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    Morcellation risk outweighed by risks of laparotomy

    COG-SpecialDelivery-Issue_2641.jpg

    A new study that modeled outcomes for treatment of fibroids with laparoscopic plus morcellation versus an abdominal procedure indicates that risks of an open procedure outweigh those associated with potentially morcellating a leiomyosarcoma. The findings, for a hypothetical cohort of 100,000 premenopausal women with a 5-year time horizon, could help better inform decision-making about morcellation.

    Published in the American Journal of Obstetrics & Gynecology, the decision-tree analysis predicted fewer overall deaths with laparoscopic hysterectomy than with an abdominal procedure (98 vs 103 per 100,000). Risk of leiomyosarcoma-related deaths was higher with laparoscopy (86 vs 71 per 100,000) but risk of hysterectomy-related death was higher with an abdominal procedure (32 vs 12 per 100,000). The authors chose the study design because of the challenge inherent in doing a prospective study in this area but noted that data are lacking on the incidence of occult leiomyosarcoma associated with uterine procedures for “benign” fibroids and on how morcellation impacts those masses.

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    For the study, researchers from the University of North Carolina School of Medicine focused on a cohort of 100,000 because an estimated 200,000 hysterectomies are performed annually in the United States. Existing published data—largely from high-quality studies and more recent publications—were analyzed and morbidity and mortality outcomes were evaluated extending out 5 years. In arriving at the conclusion about risks, the model took into account the reality that women can experience multiple adverse events simultaneously.    

    Transfusion, abdominal wound infection, vaginal cuff dehiscence, venous thromboembolism (VTE), incisional hernia, leiomyosarcoma and death from leiomyosarcoma or hysterectomy were the surgical outcomes assessed. For laparoscopic surgery, rates of transfusion, VTE, and incisional hernia were lower for laparoscopic surgery than for abdominal hysterectomy (2400 vs 4700, 1500 vs 6300, and 710 vs 8800, respectively, all per 100,000), whereas rates of vaginal cuff dehiscence were higher (640 vs 290 per 100,000).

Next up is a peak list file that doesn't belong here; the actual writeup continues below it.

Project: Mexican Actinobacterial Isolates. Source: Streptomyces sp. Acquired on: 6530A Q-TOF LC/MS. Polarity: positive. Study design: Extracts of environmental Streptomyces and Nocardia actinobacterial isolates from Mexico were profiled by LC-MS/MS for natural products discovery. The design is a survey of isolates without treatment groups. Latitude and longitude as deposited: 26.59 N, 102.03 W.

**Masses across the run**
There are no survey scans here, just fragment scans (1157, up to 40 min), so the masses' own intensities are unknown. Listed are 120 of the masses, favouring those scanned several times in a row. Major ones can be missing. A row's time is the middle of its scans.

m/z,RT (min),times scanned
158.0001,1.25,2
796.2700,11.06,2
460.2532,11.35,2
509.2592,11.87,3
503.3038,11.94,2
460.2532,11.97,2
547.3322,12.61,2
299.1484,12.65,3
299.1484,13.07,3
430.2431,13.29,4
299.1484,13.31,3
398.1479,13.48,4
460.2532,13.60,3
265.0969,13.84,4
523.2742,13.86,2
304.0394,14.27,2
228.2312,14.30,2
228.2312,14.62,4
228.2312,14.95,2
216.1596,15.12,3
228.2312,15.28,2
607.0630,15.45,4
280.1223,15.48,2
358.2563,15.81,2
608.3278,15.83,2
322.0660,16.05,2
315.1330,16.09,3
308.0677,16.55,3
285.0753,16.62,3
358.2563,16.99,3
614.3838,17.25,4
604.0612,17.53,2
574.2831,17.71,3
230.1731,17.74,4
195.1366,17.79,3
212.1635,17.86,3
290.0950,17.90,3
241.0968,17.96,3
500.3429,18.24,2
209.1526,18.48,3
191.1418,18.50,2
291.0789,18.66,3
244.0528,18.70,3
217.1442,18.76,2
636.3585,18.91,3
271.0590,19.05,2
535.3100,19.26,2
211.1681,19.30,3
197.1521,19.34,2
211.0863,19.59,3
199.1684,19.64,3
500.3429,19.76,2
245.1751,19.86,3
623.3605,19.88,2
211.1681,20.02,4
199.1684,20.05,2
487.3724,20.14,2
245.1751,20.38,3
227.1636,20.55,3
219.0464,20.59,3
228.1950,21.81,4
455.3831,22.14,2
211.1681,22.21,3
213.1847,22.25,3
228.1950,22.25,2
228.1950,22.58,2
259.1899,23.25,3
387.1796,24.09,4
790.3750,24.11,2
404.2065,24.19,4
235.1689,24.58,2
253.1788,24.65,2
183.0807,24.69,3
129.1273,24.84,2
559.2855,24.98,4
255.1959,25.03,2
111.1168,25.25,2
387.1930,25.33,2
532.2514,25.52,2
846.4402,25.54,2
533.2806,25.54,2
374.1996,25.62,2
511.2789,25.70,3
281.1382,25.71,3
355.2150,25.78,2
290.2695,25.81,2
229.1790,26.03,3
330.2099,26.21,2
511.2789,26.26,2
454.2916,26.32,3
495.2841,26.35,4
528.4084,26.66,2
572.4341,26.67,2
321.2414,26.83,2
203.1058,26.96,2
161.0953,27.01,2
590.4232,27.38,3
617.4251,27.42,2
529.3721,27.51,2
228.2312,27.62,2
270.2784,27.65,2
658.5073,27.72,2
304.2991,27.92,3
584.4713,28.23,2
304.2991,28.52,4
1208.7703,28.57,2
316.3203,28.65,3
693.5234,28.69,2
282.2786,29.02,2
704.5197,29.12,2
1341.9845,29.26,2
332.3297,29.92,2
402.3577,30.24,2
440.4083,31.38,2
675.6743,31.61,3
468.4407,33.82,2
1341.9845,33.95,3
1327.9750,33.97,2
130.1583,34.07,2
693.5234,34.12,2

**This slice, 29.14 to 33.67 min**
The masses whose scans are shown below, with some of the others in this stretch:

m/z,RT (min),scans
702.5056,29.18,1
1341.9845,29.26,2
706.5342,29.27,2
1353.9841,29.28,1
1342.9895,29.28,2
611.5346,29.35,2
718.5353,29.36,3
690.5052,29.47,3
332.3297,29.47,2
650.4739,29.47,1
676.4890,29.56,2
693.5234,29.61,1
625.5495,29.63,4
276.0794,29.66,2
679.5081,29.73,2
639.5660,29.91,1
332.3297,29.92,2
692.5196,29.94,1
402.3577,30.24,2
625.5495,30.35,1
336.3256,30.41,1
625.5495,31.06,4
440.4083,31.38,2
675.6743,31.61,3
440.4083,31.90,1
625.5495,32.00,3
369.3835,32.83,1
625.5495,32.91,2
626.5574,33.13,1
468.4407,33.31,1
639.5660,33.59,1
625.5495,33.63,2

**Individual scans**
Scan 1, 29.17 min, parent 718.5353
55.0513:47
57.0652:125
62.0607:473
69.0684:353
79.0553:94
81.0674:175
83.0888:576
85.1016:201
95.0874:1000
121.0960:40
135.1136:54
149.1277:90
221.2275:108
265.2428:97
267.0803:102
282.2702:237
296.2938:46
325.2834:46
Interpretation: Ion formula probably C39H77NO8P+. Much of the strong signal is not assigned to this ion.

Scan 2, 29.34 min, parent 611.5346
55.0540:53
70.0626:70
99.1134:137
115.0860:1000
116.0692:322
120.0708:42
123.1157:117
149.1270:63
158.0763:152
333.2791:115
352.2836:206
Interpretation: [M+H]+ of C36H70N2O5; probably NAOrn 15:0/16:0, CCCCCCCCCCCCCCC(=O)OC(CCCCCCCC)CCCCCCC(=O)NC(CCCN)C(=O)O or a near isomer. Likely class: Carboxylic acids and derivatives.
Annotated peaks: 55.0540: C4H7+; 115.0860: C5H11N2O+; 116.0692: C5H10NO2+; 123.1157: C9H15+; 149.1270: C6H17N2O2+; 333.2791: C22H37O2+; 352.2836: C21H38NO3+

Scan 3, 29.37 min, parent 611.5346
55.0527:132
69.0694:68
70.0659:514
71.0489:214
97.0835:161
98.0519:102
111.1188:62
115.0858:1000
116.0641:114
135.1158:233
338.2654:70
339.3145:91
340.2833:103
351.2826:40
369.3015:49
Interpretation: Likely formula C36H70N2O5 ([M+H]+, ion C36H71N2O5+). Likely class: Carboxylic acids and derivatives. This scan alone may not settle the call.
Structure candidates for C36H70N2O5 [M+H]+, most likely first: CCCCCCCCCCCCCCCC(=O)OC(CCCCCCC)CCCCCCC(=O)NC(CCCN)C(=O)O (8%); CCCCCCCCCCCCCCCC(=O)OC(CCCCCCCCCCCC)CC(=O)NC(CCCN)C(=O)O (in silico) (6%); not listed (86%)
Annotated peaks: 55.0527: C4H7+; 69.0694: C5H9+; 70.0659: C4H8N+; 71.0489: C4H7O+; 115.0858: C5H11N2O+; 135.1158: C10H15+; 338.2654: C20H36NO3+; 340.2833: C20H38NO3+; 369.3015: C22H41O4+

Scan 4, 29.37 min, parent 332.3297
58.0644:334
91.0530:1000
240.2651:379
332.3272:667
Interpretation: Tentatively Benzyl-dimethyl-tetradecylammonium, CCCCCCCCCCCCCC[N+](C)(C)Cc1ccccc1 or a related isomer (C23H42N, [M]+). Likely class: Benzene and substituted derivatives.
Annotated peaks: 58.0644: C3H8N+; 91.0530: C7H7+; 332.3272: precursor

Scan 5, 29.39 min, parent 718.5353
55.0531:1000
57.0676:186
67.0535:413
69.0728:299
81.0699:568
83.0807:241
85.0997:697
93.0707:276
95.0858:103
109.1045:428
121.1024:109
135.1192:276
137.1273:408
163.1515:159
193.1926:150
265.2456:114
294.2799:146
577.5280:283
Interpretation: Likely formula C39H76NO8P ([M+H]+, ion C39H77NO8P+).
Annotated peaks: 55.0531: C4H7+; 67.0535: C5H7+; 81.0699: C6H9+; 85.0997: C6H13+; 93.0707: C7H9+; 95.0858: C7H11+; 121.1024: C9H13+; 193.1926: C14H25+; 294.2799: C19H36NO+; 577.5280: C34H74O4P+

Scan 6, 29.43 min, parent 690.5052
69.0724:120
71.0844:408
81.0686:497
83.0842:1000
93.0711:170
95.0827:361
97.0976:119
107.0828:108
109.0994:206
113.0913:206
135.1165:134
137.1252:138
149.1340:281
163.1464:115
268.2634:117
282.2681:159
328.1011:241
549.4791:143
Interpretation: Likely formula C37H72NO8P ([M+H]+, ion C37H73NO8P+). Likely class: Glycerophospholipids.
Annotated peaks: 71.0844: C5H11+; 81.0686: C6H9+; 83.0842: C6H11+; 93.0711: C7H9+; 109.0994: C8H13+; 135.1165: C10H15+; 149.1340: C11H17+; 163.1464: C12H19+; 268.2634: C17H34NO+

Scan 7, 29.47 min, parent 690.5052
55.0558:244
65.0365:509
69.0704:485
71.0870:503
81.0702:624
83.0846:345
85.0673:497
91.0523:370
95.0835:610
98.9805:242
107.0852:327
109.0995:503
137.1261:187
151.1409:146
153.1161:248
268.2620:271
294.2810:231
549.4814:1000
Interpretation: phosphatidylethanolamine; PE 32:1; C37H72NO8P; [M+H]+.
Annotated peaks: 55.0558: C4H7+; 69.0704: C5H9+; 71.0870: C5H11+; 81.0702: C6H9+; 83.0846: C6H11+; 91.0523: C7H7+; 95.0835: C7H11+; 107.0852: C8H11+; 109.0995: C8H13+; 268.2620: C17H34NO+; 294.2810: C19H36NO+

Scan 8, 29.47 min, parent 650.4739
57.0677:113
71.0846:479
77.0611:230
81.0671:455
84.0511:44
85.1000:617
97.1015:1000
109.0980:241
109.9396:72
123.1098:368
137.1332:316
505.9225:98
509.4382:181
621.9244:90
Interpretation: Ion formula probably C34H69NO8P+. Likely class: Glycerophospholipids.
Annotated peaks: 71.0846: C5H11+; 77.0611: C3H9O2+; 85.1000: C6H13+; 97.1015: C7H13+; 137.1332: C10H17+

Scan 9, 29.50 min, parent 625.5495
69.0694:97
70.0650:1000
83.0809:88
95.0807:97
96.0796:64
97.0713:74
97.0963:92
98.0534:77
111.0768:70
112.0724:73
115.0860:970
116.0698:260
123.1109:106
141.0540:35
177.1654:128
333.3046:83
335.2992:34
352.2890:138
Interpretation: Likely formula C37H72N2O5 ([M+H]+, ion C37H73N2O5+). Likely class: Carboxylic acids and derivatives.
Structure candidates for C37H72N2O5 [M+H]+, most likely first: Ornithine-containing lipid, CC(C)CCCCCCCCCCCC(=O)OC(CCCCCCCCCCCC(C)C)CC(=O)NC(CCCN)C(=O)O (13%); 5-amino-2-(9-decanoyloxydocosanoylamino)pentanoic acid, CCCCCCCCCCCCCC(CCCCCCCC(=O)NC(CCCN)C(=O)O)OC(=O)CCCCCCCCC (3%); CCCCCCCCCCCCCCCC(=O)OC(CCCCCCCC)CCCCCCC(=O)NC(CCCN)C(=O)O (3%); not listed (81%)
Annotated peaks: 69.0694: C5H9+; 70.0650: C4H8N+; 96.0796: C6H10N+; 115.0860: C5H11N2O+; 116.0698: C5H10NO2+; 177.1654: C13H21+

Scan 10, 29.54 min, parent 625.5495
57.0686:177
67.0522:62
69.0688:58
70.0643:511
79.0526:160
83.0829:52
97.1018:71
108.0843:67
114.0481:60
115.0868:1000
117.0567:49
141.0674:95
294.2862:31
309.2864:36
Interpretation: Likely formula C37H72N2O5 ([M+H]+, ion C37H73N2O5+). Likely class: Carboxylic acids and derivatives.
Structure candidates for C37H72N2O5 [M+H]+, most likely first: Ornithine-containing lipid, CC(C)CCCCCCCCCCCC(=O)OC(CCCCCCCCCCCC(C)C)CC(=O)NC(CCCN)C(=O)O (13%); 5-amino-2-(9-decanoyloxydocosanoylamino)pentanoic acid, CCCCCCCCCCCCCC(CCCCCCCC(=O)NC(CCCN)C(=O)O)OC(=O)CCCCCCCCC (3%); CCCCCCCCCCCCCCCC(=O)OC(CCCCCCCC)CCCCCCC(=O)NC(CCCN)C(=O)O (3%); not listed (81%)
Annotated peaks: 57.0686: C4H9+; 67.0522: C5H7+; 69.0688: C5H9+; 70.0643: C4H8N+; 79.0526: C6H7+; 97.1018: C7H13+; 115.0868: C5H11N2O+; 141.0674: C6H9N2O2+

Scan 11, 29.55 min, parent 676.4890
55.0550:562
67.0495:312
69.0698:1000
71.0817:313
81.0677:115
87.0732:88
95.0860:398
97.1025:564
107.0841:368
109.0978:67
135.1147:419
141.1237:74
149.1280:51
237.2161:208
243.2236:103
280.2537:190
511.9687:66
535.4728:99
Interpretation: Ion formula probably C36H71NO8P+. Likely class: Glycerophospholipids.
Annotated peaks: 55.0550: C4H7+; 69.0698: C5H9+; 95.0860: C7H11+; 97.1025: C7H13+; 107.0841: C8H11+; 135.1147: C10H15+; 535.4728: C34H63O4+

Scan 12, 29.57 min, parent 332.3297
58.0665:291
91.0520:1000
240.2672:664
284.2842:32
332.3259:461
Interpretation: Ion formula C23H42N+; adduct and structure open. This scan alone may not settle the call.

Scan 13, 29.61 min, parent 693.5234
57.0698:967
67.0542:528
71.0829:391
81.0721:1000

Estimates of death from leiomyosarcoma were based on data from Surveillance, Epidemiology and End Results reports and incidence of leiomysarcoma in women undergoing hysterectomy for presumed fibroids was based on data from 10 studies.

    “On average,” the authors stated, “women who undergo laparoscopic hysterectomy experience an additional 0.85 quality-adjusted life years over 5 years (1.02 months), compared with women who undergo abdominal hysterectomy.” In concluding, they acknowledged a need for further researcher on morcellation, calling for “new diagnostics to preoperatively distinguish benign from malignant myomata” and “enhanced methods of tissue extraction.” 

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    Judith M. Orvos, ELS
    Judith M. Orvos, ELS, is a a BELS-certified medical writer and editor and an editorial consultant for Contemporary OB/GYN.
    Miranda Hester
    Ms. Hester is Content Specialist with Contemporary OB/GYN and Contemporary Pediatrics.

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